I distinctly remember something I heard in a WGR 20/20 sports update the day after the Bills lost to the Colts, falling to 4-7.
“The Bills need to win their last 5 and get help if they have any chance of making the playoffs.”
It stood out to me because there was no Wade Phillips-style “pretty much out of it” caveat. Win them all or you’re done.
By the way, it wasn’t true.
There’s a responsibility that comes with being the sports radio station in this town. The community looks to you not just for hunches and feelings but for facts around which the public bases its own opinion. It’s one thing to hear a talk show about how they’ll “never get in.” It’s another entirely to hear the anchor of a (theoretically) fact-based “news” block mindlessly guess and make assumptions about things that simply aren’t factually correct.
When WGR reports that the team needs to win out, and then the team loses a game, the community at large should reasonably be able to expect that the playoffs are no longer mathematically possible. You see, WGR, when you say things, people hear them, believe them, and share them with friends. You drive the sports conversation around here. Please take it seriously.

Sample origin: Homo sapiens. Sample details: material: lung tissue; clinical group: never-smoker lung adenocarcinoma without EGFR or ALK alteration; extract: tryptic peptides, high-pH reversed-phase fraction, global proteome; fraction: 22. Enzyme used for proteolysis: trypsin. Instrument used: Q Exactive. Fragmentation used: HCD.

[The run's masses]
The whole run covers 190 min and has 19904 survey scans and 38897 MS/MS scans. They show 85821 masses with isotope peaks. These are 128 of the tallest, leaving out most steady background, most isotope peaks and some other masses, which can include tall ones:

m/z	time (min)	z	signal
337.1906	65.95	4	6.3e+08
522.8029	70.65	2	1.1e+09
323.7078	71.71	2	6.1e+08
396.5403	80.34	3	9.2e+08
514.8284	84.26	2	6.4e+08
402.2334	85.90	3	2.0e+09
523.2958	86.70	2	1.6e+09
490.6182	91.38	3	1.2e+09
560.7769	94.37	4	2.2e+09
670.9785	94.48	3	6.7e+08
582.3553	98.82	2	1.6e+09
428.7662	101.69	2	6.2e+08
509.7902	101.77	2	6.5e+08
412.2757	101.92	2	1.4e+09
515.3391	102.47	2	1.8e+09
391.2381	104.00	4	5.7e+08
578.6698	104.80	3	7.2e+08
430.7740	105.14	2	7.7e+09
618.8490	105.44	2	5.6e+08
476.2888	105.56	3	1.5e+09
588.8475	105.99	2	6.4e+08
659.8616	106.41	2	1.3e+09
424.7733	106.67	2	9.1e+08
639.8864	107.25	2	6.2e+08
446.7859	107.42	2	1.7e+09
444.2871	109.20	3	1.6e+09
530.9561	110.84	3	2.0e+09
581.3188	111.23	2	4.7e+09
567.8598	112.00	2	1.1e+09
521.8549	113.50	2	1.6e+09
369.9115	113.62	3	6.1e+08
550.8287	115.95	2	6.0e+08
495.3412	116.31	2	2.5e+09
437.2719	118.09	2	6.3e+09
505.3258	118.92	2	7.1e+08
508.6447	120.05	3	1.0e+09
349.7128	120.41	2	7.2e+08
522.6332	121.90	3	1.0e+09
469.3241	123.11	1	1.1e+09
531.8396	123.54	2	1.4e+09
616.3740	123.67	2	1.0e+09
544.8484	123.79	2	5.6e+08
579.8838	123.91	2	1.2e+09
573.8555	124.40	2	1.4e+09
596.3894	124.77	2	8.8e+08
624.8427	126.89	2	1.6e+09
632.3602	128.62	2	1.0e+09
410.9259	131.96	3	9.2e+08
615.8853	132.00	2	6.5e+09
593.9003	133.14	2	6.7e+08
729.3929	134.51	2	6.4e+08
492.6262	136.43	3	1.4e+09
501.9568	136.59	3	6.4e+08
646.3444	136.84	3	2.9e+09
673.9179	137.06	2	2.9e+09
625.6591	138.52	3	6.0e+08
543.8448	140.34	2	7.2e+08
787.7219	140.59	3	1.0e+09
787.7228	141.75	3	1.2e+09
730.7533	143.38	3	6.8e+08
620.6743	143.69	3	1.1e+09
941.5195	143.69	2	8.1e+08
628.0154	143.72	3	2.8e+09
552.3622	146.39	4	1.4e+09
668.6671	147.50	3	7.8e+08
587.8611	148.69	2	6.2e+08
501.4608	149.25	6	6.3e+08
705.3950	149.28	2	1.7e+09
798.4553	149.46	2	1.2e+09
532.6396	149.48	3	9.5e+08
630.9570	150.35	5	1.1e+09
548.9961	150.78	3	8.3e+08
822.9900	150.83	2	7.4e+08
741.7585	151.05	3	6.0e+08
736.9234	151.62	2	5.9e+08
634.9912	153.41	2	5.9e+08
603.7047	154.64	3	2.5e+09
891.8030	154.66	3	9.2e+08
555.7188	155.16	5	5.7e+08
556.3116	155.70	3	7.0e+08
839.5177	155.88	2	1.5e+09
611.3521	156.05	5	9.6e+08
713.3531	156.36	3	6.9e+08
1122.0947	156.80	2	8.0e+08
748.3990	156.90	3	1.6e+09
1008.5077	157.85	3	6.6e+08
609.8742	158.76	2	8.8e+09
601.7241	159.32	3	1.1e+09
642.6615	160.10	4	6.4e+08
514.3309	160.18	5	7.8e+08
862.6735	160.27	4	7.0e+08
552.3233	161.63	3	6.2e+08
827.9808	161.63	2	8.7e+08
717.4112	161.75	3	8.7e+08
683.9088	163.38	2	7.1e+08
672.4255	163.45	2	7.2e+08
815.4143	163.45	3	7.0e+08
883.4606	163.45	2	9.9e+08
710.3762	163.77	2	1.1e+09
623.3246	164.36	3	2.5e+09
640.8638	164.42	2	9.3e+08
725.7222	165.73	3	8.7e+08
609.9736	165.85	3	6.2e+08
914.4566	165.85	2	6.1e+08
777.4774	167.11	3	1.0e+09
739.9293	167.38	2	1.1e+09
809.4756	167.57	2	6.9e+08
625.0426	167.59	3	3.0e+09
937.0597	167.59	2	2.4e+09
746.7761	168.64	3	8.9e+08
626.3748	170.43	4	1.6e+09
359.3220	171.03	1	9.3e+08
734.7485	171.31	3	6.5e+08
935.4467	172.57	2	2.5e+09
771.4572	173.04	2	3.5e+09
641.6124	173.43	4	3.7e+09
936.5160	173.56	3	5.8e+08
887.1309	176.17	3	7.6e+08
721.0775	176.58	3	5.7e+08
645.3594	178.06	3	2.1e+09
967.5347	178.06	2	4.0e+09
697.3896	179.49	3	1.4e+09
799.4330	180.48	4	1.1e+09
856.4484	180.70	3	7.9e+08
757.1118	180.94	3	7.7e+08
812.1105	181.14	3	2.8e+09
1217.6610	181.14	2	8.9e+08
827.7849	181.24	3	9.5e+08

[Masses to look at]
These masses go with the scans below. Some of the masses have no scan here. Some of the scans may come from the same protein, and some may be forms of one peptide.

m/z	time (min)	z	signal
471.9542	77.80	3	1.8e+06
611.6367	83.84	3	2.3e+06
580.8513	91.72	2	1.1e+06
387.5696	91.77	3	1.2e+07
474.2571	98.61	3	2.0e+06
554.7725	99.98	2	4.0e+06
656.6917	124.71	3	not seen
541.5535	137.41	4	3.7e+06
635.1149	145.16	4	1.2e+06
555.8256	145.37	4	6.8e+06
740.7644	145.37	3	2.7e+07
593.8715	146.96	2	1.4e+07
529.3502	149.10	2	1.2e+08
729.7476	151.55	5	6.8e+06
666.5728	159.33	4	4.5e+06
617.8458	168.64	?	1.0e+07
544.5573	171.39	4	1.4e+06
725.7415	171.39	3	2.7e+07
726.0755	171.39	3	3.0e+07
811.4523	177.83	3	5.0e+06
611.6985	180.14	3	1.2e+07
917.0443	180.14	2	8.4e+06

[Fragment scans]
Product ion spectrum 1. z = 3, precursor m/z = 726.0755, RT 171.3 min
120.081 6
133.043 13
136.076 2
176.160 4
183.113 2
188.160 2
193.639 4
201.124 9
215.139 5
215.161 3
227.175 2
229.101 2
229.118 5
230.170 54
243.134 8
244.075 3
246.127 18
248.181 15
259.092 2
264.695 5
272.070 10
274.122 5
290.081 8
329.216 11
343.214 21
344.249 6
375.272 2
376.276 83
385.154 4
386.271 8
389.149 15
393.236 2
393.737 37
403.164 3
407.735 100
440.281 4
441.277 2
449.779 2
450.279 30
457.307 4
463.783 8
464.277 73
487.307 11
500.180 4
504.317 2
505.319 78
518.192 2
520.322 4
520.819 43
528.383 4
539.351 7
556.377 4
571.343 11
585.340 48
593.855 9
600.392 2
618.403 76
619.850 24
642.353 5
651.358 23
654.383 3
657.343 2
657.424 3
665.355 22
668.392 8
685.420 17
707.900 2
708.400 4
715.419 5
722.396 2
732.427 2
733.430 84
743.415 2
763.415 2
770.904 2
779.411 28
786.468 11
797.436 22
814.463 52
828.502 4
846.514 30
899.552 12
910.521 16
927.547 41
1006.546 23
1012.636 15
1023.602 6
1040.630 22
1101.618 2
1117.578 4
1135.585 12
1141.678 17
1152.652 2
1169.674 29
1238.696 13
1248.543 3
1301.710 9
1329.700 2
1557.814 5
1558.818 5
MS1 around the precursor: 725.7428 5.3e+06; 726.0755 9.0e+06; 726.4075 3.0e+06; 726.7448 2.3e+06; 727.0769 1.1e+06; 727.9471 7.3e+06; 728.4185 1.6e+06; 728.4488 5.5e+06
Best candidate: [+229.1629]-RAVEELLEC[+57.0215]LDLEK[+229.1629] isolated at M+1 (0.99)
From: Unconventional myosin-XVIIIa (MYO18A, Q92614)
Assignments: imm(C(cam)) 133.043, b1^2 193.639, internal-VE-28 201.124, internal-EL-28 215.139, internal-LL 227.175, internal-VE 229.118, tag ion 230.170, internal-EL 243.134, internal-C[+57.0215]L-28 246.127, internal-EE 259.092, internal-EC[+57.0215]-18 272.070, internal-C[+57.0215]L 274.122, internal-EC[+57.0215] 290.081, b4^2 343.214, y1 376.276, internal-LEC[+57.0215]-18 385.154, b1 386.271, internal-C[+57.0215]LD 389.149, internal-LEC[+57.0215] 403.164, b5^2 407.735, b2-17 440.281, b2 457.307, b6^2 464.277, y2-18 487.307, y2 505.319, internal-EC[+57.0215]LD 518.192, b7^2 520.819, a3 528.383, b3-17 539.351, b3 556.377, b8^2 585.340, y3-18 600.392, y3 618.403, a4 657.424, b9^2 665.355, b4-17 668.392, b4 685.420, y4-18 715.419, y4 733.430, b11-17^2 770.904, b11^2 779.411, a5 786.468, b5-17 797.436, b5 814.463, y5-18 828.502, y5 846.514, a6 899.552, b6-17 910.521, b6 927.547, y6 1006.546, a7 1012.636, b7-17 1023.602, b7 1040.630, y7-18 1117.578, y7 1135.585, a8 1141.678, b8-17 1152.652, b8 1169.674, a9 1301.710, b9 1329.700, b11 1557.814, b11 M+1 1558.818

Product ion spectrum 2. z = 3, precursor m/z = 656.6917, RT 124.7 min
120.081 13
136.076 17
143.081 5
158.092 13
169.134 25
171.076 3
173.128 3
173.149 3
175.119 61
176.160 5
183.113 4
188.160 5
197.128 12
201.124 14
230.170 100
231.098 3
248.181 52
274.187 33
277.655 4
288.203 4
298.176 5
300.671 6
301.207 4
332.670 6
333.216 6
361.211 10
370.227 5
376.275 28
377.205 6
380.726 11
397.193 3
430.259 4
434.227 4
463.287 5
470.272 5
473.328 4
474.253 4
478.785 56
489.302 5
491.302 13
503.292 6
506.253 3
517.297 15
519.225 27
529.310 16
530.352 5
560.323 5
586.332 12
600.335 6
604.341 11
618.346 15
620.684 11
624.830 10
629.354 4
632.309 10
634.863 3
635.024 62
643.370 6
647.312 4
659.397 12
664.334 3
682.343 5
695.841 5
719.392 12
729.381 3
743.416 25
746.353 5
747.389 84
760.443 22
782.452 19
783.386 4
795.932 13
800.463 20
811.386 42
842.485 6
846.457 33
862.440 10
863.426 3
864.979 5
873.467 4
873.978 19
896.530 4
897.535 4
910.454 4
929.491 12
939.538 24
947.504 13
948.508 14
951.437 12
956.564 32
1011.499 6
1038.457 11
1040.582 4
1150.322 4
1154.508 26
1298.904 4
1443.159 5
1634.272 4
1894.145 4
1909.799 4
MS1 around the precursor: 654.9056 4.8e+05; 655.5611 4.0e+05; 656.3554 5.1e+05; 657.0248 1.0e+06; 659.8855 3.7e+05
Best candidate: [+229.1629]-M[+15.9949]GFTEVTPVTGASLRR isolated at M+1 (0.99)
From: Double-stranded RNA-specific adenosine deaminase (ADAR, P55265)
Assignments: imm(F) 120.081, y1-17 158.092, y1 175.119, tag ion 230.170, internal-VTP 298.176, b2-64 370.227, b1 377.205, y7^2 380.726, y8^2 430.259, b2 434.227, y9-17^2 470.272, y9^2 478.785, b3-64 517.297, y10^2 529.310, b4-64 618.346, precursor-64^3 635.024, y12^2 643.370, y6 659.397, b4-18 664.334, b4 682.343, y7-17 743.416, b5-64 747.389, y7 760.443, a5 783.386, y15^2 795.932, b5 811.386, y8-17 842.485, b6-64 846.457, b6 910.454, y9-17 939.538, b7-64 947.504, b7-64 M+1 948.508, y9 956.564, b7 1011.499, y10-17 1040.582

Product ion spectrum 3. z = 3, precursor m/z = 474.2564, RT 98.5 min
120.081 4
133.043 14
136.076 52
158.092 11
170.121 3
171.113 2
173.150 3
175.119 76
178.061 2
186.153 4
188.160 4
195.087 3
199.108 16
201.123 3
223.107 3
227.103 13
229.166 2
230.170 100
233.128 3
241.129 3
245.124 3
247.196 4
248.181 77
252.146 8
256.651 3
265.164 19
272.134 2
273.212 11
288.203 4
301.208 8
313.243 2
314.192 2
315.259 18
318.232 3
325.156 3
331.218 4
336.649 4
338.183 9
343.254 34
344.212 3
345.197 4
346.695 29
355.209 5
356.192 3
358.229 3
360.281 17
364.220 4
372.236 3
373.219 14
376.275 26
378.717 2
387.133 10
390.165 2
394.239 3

During a Bills discussion on Friday, Mike Schopp asked Chris Parker, Paul Hamilton, and Jerry Sullivan if they had even looked at the possibility of the Bills still getting in. He was met with silence. I’m sure each has his reasons for purposefully remaining in the dark, but if not a single one of these guys is going to consider the facts when carrying on a conversation being broadcast to the masses, how can we expect the community to be informed?
Chan Gailey knew he “needed” to win on Sunday. Should the coach of a 5-7 NFL team clinging to slim playoff hopes take even a second out of his preparation time to consider how things will look if he loses on December 9th with three weeks left in the NFL season? Nope. Should someone in charge of talking about this team for hours on end sneak a peak at tiebreaker scenarios? Probably.
The morning after another tough loss, Chan Gailey still hadn’t crunched the numbers on playoff possibilities and went with the flow of a “we’ve got no chance” conversation. He corrected himself later in the day, as expected.
At the time, Gailey thought they were mathematically eliminated.
2 quick additions:
2. None of this is meant “sour grapes” anti-WGR rhetoric. It’s what I’d say directly to any of the above-mentioned people, named and unnamed, and directly into a WGR microphone if I happened to have one in front of me. Then everyone would tell me I’m a crazy optimist. Then I’d tell them that it’s just math. Then we’d probably bet on something.